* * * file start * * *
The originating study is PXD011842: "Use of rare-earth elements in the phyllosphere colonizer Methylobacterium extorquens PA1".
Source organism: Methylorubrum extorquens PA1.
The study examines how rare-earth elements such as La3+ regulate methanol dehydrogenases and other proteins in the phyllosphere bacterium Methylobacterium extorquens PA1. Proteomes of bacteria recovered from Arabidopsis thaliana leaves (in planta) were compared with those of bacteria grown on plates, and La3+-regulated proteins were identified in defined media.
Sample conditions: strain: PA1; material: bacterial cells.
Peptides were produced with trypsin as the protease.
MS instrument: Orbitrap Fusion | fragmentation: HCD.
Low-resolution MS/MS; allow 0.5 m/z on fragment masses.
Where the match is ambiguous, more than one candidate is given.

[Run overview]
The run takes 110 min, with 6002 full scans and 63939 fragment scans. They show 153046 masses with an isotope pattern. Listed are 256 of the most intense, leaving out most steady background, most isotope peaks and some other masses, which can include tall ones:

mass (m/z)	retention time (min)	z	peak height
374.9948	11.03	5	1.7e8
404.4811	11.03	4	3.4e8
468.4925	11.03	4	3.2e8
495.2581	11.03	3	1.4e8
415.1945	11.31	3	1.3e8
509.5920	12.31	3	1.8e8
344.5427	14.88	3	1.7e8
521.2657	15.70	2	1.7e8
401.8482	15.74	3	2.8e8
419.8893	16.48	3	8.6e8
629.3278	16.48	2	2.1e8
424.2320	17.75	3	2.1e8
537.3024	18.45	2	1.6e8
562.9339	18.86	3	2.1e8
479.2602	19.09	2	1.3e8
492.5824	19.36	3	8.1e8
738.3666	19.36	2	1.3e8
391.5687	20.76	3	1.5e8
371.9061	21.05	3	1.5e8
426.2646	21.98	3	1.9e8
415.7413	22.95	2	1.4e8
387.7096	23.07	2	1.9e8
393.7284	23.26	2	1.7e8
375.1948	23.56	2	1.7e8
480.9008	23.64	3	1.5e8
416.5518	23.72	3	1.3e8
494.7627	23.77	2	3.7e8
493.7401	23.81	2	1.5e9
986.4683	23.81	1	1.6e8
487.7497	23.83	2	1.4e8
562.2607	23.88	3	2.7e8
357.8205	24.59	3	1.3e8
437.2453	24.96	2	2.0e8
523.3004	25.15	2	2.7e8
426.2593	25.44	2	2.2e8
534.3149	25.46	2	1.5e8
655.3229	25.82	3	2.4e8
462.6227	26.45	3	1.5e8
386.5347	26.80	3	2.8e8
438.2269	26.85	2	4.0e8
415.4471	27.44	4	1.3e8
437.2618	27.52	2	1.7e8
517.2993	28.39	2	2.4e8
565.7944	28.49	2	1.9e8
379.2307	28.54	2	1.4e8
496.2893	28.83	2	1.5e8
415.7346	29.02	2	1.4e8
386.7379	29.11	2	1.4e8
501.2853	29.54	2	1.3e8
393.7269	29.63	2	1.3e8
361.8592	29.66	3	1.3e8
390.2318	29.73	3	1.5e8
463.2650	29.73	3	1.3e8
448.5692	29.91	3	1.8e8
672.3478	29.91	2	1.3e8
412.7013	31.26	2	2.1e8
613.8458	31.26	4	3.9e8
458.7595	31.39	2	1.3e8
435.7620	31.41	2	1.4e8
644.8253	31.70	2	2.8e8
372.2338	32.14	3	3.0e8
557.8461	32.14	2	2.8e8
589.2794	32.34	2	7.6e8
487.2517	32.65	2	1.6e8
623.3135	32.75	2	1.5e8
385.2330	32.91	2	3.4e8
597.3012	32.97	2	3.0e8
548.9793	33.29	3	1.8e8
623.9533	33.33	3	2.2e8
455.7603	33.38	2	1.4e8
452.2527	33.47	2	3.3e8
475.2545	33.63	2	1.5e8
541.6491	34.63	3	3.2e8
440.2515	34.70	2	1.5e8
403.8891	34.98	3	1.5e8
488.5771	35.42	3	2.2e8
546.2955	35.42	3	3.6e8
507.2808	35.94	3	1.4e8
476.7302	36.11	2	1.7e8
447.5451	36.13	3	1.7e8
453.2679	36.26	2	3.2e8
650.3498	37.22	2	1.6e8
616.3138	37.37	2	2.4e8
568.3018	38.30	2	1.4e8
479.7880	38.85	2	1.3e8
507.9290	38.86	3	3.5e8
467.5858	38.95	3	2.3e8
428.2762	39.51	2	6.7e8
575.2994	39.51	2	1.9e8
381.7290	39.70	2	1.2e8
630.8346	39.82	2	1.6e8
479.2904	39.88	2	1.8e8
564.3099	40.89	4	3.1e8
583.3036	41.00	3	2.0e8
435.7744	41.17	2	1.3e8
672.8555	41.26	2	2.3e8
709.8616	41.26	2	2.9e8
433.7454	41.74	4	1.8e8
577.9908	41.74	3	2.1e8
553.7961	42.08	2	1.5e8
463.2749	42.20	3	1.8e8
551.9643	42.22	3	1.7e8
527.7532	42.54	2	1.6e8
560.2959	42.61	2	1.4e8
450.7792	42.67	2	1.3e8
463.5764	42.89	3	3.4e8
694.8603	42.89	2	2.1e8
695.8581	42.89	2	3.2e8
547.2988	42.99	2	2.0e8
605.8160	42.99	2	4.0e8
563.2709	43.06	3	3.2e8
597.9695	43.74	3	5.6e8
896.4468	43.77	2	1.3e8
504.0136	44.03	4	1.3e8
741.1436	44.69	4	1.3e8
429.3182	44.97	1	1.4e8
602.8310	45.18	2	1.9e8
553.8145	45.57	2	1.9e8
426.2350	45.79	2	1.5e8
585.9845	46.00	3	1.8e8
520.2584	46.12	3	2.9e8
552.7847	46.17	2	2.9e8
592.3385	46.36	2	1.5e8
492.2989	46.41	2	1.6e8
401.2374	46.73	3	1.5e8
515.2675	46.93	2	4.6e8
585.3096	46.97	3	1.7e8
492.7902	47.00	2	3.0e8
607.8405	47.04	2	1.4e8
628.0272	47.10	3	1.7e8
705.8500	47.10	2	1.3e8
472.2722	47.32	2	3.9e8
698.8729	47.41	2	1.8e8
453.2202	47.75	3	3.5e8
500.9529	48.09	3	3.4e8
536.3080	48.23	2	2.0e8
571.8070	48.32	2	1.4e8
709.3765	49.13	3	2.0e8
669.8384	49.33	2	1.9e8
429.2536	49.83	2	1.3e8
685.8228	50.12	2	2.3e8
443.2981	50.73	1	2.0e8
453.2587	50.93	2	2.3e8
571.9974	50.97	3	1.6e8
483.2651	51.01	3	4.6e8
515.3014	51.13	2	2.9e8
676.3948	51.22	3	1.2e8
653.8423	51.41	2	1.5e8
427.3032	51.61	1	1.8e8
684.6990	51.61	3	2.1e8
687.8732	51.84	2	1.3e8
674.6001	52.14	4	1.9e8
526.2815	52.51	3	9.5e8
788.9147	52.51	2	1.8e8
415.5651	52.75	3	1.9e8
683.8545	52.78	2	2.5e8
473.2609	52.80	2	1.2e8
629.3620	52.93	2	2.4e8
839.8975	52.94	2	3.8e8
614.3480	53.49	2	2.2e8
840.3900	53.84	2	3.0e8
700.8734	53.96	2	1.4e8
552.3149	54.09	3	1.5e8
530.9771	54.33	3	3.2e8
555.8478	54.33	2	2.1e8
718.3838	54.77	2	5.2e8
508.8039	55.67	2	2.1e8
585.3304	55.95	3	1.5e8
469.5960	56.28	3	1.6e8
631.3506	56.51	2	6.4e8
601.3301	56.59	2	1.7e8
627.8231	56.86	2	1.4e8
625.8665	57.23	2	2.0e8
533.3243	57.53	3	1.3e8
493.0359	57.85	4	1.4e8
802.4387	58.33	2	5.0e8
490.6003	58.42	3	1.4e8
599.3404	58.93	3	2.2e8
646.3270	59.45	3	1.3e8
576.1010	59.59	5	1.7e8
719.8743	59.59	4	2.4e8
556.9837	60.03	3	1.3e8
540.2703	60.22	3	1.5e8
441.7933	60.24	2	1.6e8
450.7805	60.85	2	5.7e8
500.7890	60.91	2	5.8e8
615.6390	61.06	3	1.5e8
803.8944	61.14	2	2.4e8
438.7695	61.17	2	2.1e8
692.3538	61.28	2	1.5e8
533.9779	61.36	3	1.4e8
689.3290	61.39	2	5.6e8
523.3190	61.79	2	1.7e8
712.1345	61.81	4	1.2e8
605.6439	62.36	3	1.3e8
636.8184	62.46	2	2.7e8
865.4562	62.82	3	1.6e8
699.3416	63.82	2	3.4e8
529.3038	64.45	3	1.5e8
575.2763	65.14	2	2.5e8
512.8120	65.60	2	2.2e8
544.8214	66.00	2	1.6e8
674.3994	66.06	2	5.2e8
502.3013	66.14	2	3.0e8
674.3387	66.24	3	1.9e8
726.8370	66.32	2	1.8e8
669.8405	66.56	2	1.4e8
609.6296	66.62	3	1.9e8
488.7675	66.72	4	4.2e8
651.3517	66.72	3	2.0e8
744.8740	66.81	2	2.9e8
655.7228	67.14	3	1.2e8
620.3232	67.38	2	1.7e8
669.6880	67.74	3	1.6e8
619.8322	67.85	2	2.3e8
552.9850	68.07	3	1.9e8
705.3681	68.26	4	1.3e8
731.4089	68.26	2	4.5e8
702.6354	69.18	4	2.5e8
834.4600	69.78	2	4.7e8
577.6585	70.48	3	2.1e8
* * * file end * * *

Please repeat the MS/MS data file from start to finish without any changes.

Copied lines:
The originating study is PXD011842: "Use of rare-earth elements in the phyllosphere colonizer Methylobacterium extorquens PA1".
Source organism: Methylorubrum extorquens PA1.
The study examines how rare-earth elements such as La3+ regulate methanol dehydrogenases and other proteins in the phyllosphere bacterium Methylobacterium extorquens PA1. Proteomes of bacteria recovered from Arabidopsis thaliana leaves (in planta) were compared with those of bacteria grown on plates, and La3+-regulated proteins were identified in defined media.
Sample conditions: strain: PA1; material: bacterial cells.
Peptides were produced with trypsin as the protease.
MS instrument: Orbitrap Fusion | fragmentation: HCD.
Low-resolution MS/MS; allow 0.5 m/z on fragment masses.
Where the match is ambiguous, more than one candidate is given.

[Run overview]
The run takes 110 min, with 6002 full scans and 63939 fragment scans. They show 153046 masses with an isotope pattern. Listed are 256 of the most intense, leaving out most steady background, most isotope peaks and some other masses, which can include tall ones:

mass (m/z)	retention time (min)	z	peak height
374.9948	11.03	5	1.7e8
404.4811	11.03	4	3.4e8
468.4925	11.03	4	3.2e8
495.2581	11.03	3	1.4e8
415.1945	11.31	3	1.3e8
509.5920	12.31	3	1.8e8
344.5427	14.88	3	1.7e8
521.2657	15.70	2	1.7e8
401.8482	15.74	3	2.8e8
419.8893	16.48	3	8.6e8
629.3278	16.48	2	2.1e8
424.2320	17.75	3	2.1e8
537.3024	18.45	2	1.6e8
562.9339	18.86	3	2.1e8
479.2602	19.09	2	1.3e8
492.5824	19.36	3	8.1e8
738.3666	19.36	2	1.3e8
391.5687	20.76	3	1.5e8
371.9061	21.05	3	1.5e8
426.2646	21.98	3	1.9e8
415.7413	22.95	2	1.4e8
387.7096	23.07	2	1.9e8
393.7284	23.26	2	1.7e8
375.1948	23.56	2	1.7e8
480.9008	23.64	3	1.5e8
416.5518	23.72	3	1.3e8
494.7627	23.77	2	3.7e8
493.7401	23.81	2	1.5e9
986.4683	23.81	1	1.6e8
487.7497	23.83	2	1.4e8
562.2607	23.88	3	2.7e8
357.8205	24.59	3	1.3e8
437.2453	24.96	2	2.0e8
523.3004	25.15	2	2.7e8
426.2593	25.44	2	2.2e8
534.3149	25.46	2	1.5e8
655.3229	25.82	3	2.4e8
462.6227	26.45	3	1.5e8
386.5347	26.80	3	2.8e8
438.2269	26.85	2	4.0e8
415.4471	27.44	4	1.3e8
437.2618	27.52	2	1.7e8
517.2993	28.39	2	2.4e8
565.7944	28.49	2	1.9e8
379.2307	28.54	2	1.4e8
496.2893	28.83	2	1.5e8
415.7346	29.02	2	1.4e8
386.7379	29.11	2	1.4e8
501.2853	29.54	2	1.3e8
393.7269	29.63	2	1.3e8
361.8592	29.66	3	1.3e8
390.2318	29.73	3	1.5e8
463.2650	29.73	3	1.3e8
448.5692	29.91	3	1.8e8
672.3478	29.91	2	1.3e8
412.7013	31.26	2	2.1e8
613.8458	31.26	4	3.9e8
458.7595	31.39	2	1.3e8
435.7620	31.41	2	1.4e8
644.8253	31.70	2	2.8e8
372.2338	32.14	3	3.0e8
557.8461	32.14	2	2.8e8
589.2794	32.34	2	7.6e8
487.2517	32.65	2	1.6e8
623.3135	32.75	2	1.5e8
385.2330	32.91	2	3.4e8
597.3012	32.97	2	3.0e8
548.9793	33.29	3	1.8e8
623.9533	33.33	3	2.2e8
455.7603	33.38	2	1.4e8
452.2527	33.47	2	3.3e8
475.2545	33.63	2	1.5e8
541.6491	34.63	3	3.2e8
440.2515	34.70	2	1.5e8
403.8891	34.98	3	1.5e8
488.5771	35.42	3	2.2e8
546.2955	35.42	3	3.6e8
507.2808	35.94	3	1.4e8
476.7302	36.11	2	1.7e8
447.5451	36.13	3	1.7e8
453.2679	36.26	2	3.2e8
650.3498	37.22	2	1.6e8
616.3138	37.37	2	2.4e8
568.3018	38.30	2	1.4e8
479.7880	38.85	2	1.3e8
507.9290	38.86	3	3.5e8
467.5858	38.95	3	2.3e8
428.2762	39.51	2	6.7e8
575.2994	39.51	2	1.9e8
381.7290	39.70	2	1.2e8
630.8346	39.82	2	1.6e8
479.2904	39.88	2	1.8e8
564.3099	40.89	4	3.1e8
583.3036	41.00	3	2.0e8
435.7744	41.17	2	1.3e8
672.8555	41.26	2	2.3e8
709.8616	41.26	2	2.9e8
433.7454	41.74	4	1.8e8
577.9908	41.74	3	2.1e8
553.7961	42.08	2	1.5e8
463.2749	42.20	3	1.8e8
551.9643	42.22	3	1.7e8
527.7532	42.54	2	1.6e8
560.2959	42.61	2	1.4e8
450.7792	42.67	2	1.3e8
463.5764	42.89	3	3.4e8
694.8603	42.89	2	2.1e8
695.8581	42.89	2	3.2e8
547.2988	42.99	2	2.0e8
605.8160	42.99	2	4.0e8
563.2709	43.06	3	3.2e8
597.9695	43.74	3	5.6e8
896.4468	43.77	2	1.3e8
504.0136	44.03	4	1.3e8
741.1436	44.69	4	1.3e8
429.3182	44.97	1	1.4e8
602.8310	45.18	2	1.9e8
553.8145	45.57	2	1.9e8
426.2350	45.79	2	1.5e8
585.9845	46.00	3	1.8e8
520.2584	46.12	3	2.9e8
552.7847	46.17	2	2.9e8
592.3385	46.36	2	1.5e8
492.2989	46.41	2	1.6e8
401.2374	46.73	3	1.5e8
515.2675	46.93	2	4.6e8
585.3096	46.97	3	1.7e8
492.7902	47.00	2	3.0e8
607.8405	47.04	2	1.4e8
628.0272	47.10	3	1.7e8
705.8500	47.10	2	1.3e8
472.2722	47.32	2	3.9e8
698.8729	47.41	2	1.8e8
453.2202	47.75	3	3.5e8
500.9529	48.09	3	3.4e8
536.3080	48.23	2	2.0e8
571.8070	48.32	2	1.4e8
709.3765	49.13	3	2.0e8
669.8384	49.33	2	1.9e8
429.2536	49.83	2	1.3e8
685.8228	50.12	2	2.3e8
443.2981	50.73	1	2.0e8
453.2587	50.93	2	2.3e8
571.9974	50.97	3	1.6e8
483.2651	51.01	3	4.6e8
515.3014	51.13	2	2.9e8
676.3948	51.22	3	1.2e8
653.8423	51.41	2	1.5e8
427.3032	51.61	1	1.8e8
684.6990	51.61	3	2.1e8
687.8732	51.84	2	1.3e8
674.6001	52.14	4	1.9e8
526.2815	52.51	3	9.5e8
788.9147	52.51	2	1.8e8
415.5651	52.75	3	1.9e8
683.8545	52.78	2	2.5e8
473.2609	52.80	2	1.2e8
629.3620	52.93	2	2.4e8
839.8975	52.94	2	3.8e8
614.3480	53.49	2	2.2e8
840.3900	53.84	2	3.0e8
700.8734	53.96	2	1.4e8
552.3149	54.09	3	1.5e8
530.9771	54.33	3	3.2e8
555.8478	54.33	2	2.1e8
718.3838	54.77	2	5.2e8
508.8039	55.67	2	2.1e8
585.3304	55.95	3	1.5e8
469.5960	56.28	3	1.6e8
631.3506	56.51	2	6.4e8
601.3301	56.59	2	1.7e8
627.8231	56.86	2	1.4e8
625.8665	57.23	2	2.0e8
533.3243	57.53	3	1.3e8
493.0359	57.85	4	1.4e8
802.4387	58.33	2	5.0e8
490.6003	58.42	3	1.4e8
599.3404	58.93	3	2.2e8
646.3270	59.45	3	1.3e8
576.1010	59.59	5	1.7e8
719.8743	59.59	4	2.4e8
556.9837	60.03	3	1.3e8
540.2703	60.22	3	1.5e8
441.7933	60.24	2	1.6e8
450.7805	60.85	2	5.7e8
500.7890	60.91	2	5.8e8
615.6390	61.06	3	1.5e8
803.8944	61.14	2	2.4e8
438.7695	61.17	2	2.1e8
692.3538	61.28	2	1.5e8
533.9779	61.36	3	1.4e8
689.3290	61.39	2	5.6e8
523.3190	61.79	2	1.7e8
712.1345	61.81	4	1.2e8
605.6439	62.36	3	1.3e8
636.8184	62.46	2	2.7e8
865.4562	62.82	3	1.6e8
699.3416	63.82	2	3.4e8
529.3038	64.45	3	1.5e8
575.2763	65.14	2	2.5e8
512.8120	65.60	2	2.2e8
544.8214	66.00	2	1.6e8
674.3994	66.06	2	5.2e8
502.3013	66.14	2	3.0e8
674.3387	66.24	3	1.9e8
726.8370	66.32	2	1.8e8
669.8405	66.56	2	1.4e8
609.6296	66.62	3	1.9e8
488.7675	66.72	4	4.2e8
651.3517	66.72	3	2.0e8
744.8740	66.81	2	2.9e8
655.7228	67.14	3	1.2e8
620.3232	67.38	2	1.7e8
669.6880	67.74	3	1.6e8
619.8322	67.85	2	2.3e8
552.9850	68.07	3	1.9e8
705.3681	68.26	4	1.3e8
731.4089	68.26	2	4.5e8
702.6354	69.18	4	2.5e8
834.4600	69.78	2	4.7e8
577.6585	70.48	3	2.1e8